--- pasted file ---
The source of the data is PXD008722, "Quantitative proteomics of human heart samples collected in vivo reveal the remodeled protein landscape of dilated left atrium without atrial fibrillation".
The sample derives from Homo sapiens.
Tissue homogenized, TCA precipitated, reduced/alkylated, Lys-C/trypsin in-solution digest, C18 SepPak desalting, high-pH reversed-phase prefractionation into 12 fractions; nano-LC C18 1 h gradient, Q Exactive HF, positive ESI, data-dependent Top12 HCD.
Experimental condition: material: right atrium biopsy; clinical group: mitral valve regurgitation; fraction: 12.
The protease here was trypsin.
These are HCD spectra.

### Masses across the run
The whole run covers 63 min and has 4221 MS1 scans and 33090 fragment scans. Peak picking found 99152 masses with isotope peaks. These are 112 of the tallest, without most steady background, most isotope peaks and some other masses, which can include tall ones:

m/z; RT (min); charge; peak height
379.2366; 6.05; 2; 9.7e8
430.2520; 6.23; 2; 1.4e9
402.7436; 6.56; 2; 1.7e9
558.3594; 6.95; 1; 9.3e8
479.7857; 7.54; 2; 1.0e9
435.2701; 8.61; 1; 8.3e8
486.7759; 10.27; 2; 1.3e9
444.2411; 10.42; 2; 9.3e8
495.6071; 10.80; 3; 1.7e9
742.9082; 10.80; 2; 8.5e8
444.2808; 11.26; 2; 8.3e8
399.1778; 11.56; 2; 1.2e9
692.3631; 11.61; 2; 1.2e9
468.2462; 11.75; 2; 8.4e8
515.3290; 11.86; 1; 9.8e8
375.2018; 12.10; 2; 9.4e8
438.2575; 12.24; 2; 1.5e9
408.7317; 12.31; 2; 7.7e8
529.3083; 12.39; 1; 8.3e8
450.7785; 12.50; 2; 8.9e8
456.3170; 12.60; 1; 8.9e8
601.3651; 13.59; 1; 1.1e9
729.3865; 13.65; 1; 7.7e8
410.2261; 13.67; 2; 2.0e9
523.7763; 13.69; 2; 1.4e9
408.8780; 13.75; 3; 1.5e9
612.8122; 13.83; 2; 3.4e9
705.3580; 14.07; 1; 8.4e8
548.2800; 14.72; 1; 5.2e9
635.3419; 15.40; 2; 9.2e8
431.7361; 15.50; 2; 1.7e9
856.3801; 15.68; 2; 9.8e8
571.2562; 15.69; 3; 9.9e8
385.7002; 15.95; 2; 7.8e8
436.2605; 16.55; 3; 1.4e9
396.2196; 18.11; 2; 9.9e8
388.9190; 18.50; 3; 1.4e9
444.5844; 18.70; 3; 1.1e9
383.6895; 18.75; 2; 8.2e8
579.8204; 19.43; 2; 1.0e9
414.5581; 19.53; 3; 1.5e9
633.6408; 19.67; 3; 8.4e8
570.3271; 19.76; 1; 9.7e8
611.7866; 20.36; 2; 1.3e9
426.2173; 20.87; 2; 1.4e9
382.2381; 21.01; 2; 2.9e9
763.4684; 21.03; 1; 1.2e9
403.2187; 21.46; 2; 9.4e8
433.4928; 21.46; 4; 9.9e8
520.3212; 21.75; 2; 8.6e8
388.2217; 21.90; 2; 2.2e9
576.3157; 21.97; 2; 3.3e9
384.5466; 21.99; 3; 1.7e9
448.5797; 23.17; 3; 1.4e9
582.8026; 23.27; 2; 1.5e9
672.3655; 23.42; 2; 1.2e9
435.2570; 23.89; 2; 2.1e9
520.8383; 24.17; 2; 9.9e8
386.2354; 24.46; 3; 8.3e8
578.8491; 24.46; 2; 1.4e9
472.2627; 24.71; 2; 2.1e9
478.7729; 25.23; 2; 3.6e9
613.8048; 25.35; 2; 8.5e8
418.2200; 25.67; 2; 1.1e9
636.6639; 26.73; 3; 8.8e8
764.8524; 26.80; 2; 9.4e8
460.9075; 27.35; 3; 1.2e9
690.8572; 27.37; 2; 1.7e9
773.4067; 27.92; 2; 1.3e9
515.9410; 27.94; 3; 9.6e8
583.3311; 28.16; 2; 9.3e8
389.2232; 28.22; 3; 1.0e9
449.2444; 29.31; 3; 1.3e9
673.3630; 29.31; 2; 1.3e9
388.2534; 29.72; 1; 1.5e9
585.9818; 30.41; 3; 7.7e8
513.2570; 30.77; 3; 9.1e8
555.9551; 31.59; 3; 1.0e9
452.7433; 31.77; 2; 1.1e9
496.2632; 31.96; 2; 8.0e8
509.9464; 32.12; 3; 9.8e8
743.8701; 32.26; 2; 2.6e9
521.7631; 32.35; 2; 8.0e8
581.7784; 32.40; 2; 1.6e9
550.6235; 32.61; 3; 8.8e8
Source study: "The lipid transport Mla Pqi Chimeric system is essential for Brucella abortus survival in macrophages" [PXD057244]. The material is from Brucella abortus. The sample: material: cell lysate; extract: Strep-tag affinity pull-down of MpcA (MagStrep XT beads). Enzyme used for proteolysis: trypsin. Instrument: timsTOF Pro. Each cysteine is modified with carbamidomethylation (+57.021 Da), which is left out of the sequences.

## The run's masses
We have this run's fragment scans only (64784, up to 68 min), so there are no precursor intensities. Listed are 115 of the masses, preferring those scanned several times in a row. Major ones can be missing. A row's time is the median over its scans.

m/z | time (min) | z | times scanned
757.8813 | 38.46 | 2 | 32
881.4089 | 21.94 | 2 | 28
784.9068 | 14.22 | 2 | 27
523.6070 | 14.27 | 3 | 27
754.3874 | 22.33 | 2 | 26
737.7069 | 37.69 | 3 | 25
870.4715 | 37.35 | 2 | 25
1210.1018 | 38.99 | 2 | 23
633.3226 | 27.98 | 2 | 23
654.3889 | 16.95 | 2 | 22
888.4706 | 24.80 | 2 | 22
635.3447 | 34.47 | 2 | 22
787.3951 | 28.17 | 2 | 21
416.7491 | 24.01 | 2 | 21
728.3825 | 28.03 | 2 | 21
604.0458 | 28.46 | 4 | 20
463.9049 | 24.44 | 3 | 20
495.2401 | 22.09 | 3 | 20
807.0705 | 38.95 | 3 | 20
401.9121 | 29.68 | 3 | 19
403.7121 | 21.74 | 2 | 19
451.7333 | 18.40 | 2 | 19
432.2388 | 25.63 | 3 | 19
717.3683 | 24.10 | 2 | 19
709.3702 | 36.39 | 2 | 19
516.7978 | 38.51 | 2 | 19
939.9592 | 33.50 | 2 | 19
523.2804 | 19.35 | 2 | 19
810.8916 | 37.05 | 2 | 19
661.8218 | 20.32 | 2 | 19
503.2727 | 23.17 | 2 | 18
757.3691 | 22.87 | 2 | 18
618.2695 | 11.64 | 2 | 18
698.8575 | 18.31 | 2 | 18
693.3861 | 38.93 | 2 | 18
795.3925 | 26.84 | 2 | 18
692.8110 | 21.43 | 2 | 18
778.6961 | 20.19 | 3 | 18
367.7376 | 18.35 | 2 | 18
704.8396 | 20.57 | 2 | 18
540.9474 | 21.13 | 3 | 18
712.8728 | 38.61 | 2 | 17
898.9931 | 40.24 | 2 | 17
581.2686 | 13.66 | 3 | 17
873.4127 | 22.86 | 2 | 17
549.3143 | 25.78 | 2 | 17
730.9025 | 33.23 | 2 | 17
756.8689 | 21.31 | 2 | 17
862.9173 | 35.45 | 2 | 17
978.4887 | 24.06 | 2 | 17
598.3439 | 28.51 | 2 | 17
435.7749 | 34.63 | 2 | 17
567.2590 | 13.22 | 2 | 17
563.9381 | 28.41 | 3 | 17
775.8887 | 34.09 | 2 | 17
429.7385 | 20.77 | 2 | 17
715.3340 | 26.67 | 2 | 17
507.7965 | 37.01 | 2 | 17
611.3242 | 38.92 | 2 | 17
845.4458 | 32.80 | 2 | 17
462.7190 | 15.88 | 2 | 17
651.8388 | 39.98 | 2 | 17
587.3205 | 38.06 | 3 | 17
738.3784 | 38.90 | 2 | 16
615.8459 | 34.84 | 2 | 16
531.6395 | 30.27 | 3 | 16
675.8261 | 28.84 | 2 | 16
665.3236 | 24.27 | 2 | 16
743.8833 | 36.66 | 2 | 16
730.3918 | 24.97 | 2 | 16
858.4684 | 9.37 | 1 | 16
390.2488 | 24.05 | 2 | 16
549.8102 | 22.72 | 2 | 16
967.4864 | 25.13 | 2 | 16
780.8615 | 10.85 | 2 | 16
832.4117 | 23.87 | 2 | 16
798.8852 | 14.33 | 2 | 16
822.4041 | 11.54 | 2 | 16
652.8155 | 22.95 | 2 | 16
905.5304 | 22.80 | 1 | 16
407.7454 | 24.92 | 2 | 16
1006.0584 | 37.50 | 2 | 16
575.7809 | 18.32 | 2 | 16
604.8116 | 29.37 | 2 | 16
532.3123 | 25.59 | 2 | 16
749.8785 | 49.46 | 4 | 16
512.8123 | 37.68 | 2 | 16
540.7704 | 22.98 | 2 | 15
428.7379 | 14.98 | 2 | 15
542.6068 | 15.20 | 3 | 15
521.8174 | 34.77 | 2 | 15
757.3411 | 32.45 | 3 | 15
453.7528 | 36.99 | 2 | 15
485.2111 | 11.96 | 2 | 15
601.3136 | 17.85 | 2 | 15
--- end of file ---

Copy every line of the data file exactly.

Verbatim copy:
The source of the data is PXD008722, "Quantitative proteomics of human heart samples collected in vivo reveal the remodeled protein landscape of dilated left atrium without atrial fibrillation".
The sample derives from Homo sapiens.
Tissue homogenized, TCA precipitated, reduced/alkylated, Lys-C/trypsin in-solution digest, C18 SepPak desalting, high-pH reversed-phase prefractionation into 12 fractions; nano-LC C18 1 h gradient, Q Exactive HF, positive ESI, data-dependent Top12 HCD.
Experimental condition: material: right atrium biopsy; clinical group: mitral valve regurgitation; fraction: 12.
The protease here was trypsin.
These are HCD spectra.

### Masses across the run
The whole run covers 63 min and has 4221 MS1 scans and 33090 fragment scans. Peak picking found 99152 masses with isotope peaks. These are 112 of the tallest, without most steady background, most isotope peaks and some other masses, which can include tall ones:

m/z; RT (min); charge; peak height
379.2366; 6.05; 2; 9.7e8
430.2520; 6.23; 2; 1.4e9
402.7436; 6.56; 2; 1.7e9
558.3594; 6.95; 1; 9.3e8
479.7857; 7.54; 2; 1.0e9
435.2701; 8.61; 1; 8.3e8
486.7759; 10.27; 2; 1.3e9
444.2411; 10.42; 2; 9.3e8
495.6071; 10.80; 3; 1.7e9
742.9082; 10.80; 2; 8.5e8
444.2808; 11.26; 2; 8.3e8
399.1778; 11.56; 2; 1.2e9
692.3631; 11.61; 2; 1.2e9
468.2462; 11.75; 2; 8.4e8
515.3290; 11.86; 1; 9.8e8
375.2018; 12.10; 2; 9.4e8
438.2575; 12.24; 2; 1.5e9
408.7317; 12.31; 2; 7.7e8
529.3083; 12.39; 1; 8.3e8
450.7785; 12.50; 2; 8.9e8
456.3170; 12.60; 1; 8.9e8
601.3651; 13.59; 1; 1.1e9
729.3865; 13.65; 1; 7.7e8
410.2261; 13.67; 2; 2.0e9
523.7763; 13.69; 2; 1.4e9
408.8780; 13.75; 3; 1.5e9
612.8122; 13.83; 2; 3.4e9
705.3580; 14.07; 1; 8.4e8
548.2800; 14.72; 1; 5.2e9
635.3419; 15.40; 2; 9.2e8
431.7361; 15.50; 2; 1.7e9
856.3801; 15.68; 2; 9.8e8
571.2562; 15.69; 3; 9.9e8
385.7002; 15.95; 2; 7.8e8
436.2605; 16.55; 3; 1.4e9
396.2196; 18.11; 2; 9.9e8
388.9190; 18.50; 3; 1.4e9
444.5844; 18.70; 3; 1.1e9
383.6895; 18.75; 2; 8.2e8
579.8204; 19.43; 2; 1.0e9
414.5581; 19.53; 3; 1.5e9
633.6408; 19.67; 3; 8.4e8
570.3271; 19.76; 1; 9.7e8
611.7866; 20.36; 2; 1.3e9
426.2173; 20.87; 2; 1.4e9
382.2381; 21.01; 2; 2.9e9
763.4684; 21.03; 1; 1.2e9
403.2187; 21.46; 2; 9.4e8
433.4928; 21.46; 4; 9.9e8
520.3212; 21.75; 2; 8.6e8
388.2217; 21.90; 2; 2.2e9
576.3157; 21.97; 2; 3.3e9
384.5466; 21.99; 3; 1.7e9
448.5797; 23.17; 3; 1.4e9
582.8026; 23.27; 2; 1.5e9
672.3655; 23.42; 2; 1.2e9
435.2570; 23.89; 2; 2.1e9
520.8383; 24.17; 2; 9.9e8
386.2354; 24.46; 3; 8.3e8
578.8491; 24.46; 2; 1.4e9
472.2627; 24.71; 2; 2.1e9
478.7729; 25.23; 2; 3.6e9
613.8048; 25.35; 2; 8.5e8
418.2200; 25.67; 2; 1.1e9
636.6639; 26.73; 3; 8.8e8
764.8524; 26.80; 2; 9.4e8
460.9075; 27.35; 3; 1.2e9
690.8572; 27.37; 2; 1.7e9
773.4067; 27.92; 2; 1.3e9
515.9410; 27.94; 3; 9.6e8
583.3311; 28.16; 2; 9.3e8
389.2232; 28.22; 3; 1.0e9
449.2444; 29.31; 3; 1.3e9
673.3630; 29.31; 2; 1.3e9
388.2534; 29.72; 1; 1.5e9
585.9818; 30.41; 3; 7.7e8
513.2570; 30.77; 3; 9.1e8
555.9551; 31.59; 3; 1.0e9
452.7433; 31.77; 2; 1.1e9
496.2632; 31.96; 2; 8.0e8
509.9464; 32.12; 3; 9.8e8
743.8701; 32.26; 2; 2.6e9
521.7631; 32.35; 2; 8.0e8
581.7784; 32.40; 2; 1.6e9
550.6235; 32.61; 3; 8.8e8
Source study: "The lipid transport Mla Pqi Chimeric system is essential for Brucella abortus survival in macrophages" [PXD057244]. The material is from Brucella abortus. The sample: material: cell lysate; extract: Strep-tag affinity pull-down of MpcA (MagStrep XT beads). Enzyme used for proteolysis: trypsin. Instrument: timsTOF Pro. Each cysteine is modified with carbamidomethylation (+57.021 Da), which is left out of the sequences.

## The run's masses
We have this run's fragment scans only (64784, up to 68 min), so there are no precursor intensities. Listed are 115 of the masses, preferring those scanned several times in a row. Major ones can be missing. A row's time is the median over its scans.

m/z | time (min) | z | times scanned
757.8813 | 38.46 | 2 | 32
881.4089 | 21.94 | 2 | 28
784.9068 | 14.22 | 2 | 27
523.6070 | 14.27 | 3 | 27
754.3874 | 22.33 | 2 | 26
737.7069 | 37.69 | 3 | 25
870.4715 | 37.35 | 2 | 25
1210.1018 | 38.99 | 2 | 23
633.3226 | 27.98 | 2 | 23
654.3889 | 16.95 | 2 | 22
888.4706 | 24.80 | 2 | 22
635.3447 | 34.47 | 2 | 22
787.3951 | 28.17 | 2 | 21
416.7491 | 24.01 | 2 | 21
728.3825 | 28.03 | 2 | 21
604.0458 | 28.46 | 4 | 20
463.9049 | 24.44 | 3 | 20
495.2401 | 22.09 | 3 | 20
807.0705 | 38.95 | 3 | 20
401.9121 | 29.68 | 3 | 19
403.7121 | 21.74 | 2 | 19
451.7333 | 18.40 | 2 | 19
432.2388 | 25.63 | 3 | 19
717.3683 | 24.10 | 2 | 19
709.3702 | 36.39 | 2 | 19
516.7978 | 38.51 | 2 | 19
939.9592 | 33.50 | 2 | 19
523.2804 | 19.35 | 2 | 19
810.8916 | 37.05 | 2 | 19
661.8218 | 20.32 | 2 | 19
503.2727 | 23.17 | 2 | 18
757.3691 | 22.87 | 2 | 18
618.2695 | 11.64 | 2 | 18
698.8575 | 18.31 | 2 | 18
693.3861 | 38.93 | 2 | 18
795.3925 | 26.84 | 2 | 18
692.8110 | 21.43 | 2 | 18
778.6961 | 20.19 | 3 | 18
367.7376 | 18.35 | 2 | 18
704.8396 | 20.57 | 2 | 18
540.9474 | 21.13 | 3 | 18
712.8728 | 38.61 | 2 | 17
898.9931 | 40.24 | 2 | 17
581.2686 | 13.66 | 3 | 17
873.4127 | 22.86 | 2 | 17
549.3143 | 25.78 | 2 | 17
730.9025 | 33.23 | 2 | 17
756.8689 | 21.31 | 2 | 17
862.9173 | 35.45 | 2 | 17
978.4887 | 24.06 | 2 | 17
598.3439 | 28.51 | 2 | 17
435.7749 | 34.63 | 2 | 17
567.2590 | 13.22 | 2 | 17
563.9381 | 28.41 | 3 | 17
775.8887 | 34.09 | 2 | 17
429.7385 | 20.77 | 2 | 17
715.3340 | 26.67 | 2 | 17
507.7965 | 37.01 | 2 | 17
611.3242 | 38.92 | 2 | 17
845.4458 | 32.80 | 2 | 17
462.7190 | 15.88 | 2 | 17
651.8388 | 39.98 | 2 | 17
587.3205 | 38.06 | 3 | 17
738.3784 | 38.90 | 2 | 16
615.8459 | 34.84 | 2 | 16
531.6395 | 30.27 | 3 | 16
675.8261 | 28.84 | 2 | 16
665.3236 | 24.27 | 2 | 16
743.8833 | 36.66 | 2 | 16
730.3918 | 24.97 | 2 | 16
858.4684 | 9.37 | 1 | 16
390.2488 | 24.05 | 2 | 16
549.8102 | 22.72 | 2 | 16
967.4864 | 25.13 | 2 | 16
780.8615 | 10.85 | 2 | 16
832.4117 | 23.87 | 2 | 16
798.8852 | 14.33 | 2 | 16
822.4041 | 11.54 | 2 | 16
652.8155 | 22.95 | 2 | 16
905.5304 | 22.80 | 1 | 16
407.7454 | 24.92 | 2 | 16
1006.0584 | 37.50 | 2 | 16
575.7809 | 18.32 | 2 | 16
604.8116 | 29.37 | 2 | 16
532.3123 | 25.59 | 2 | 16
749.8785 | 49.46 | 4 | 16
512.8123 | 37.68 | 2 | 16
540.7704 | 22.98 | 2 | 15
428.7379 | 14.98 | 2 | 15
542.6068 | 15.20 | 3 | 15
521.8174 | 34.77 | 2 | 15
757.3411 | 32.45 | 3 | 15
453.7528 | 36.99 | 2 | 15
485.2111 | 11.96 | 2 | 15
601.3136 | 17.85 | 2 | 15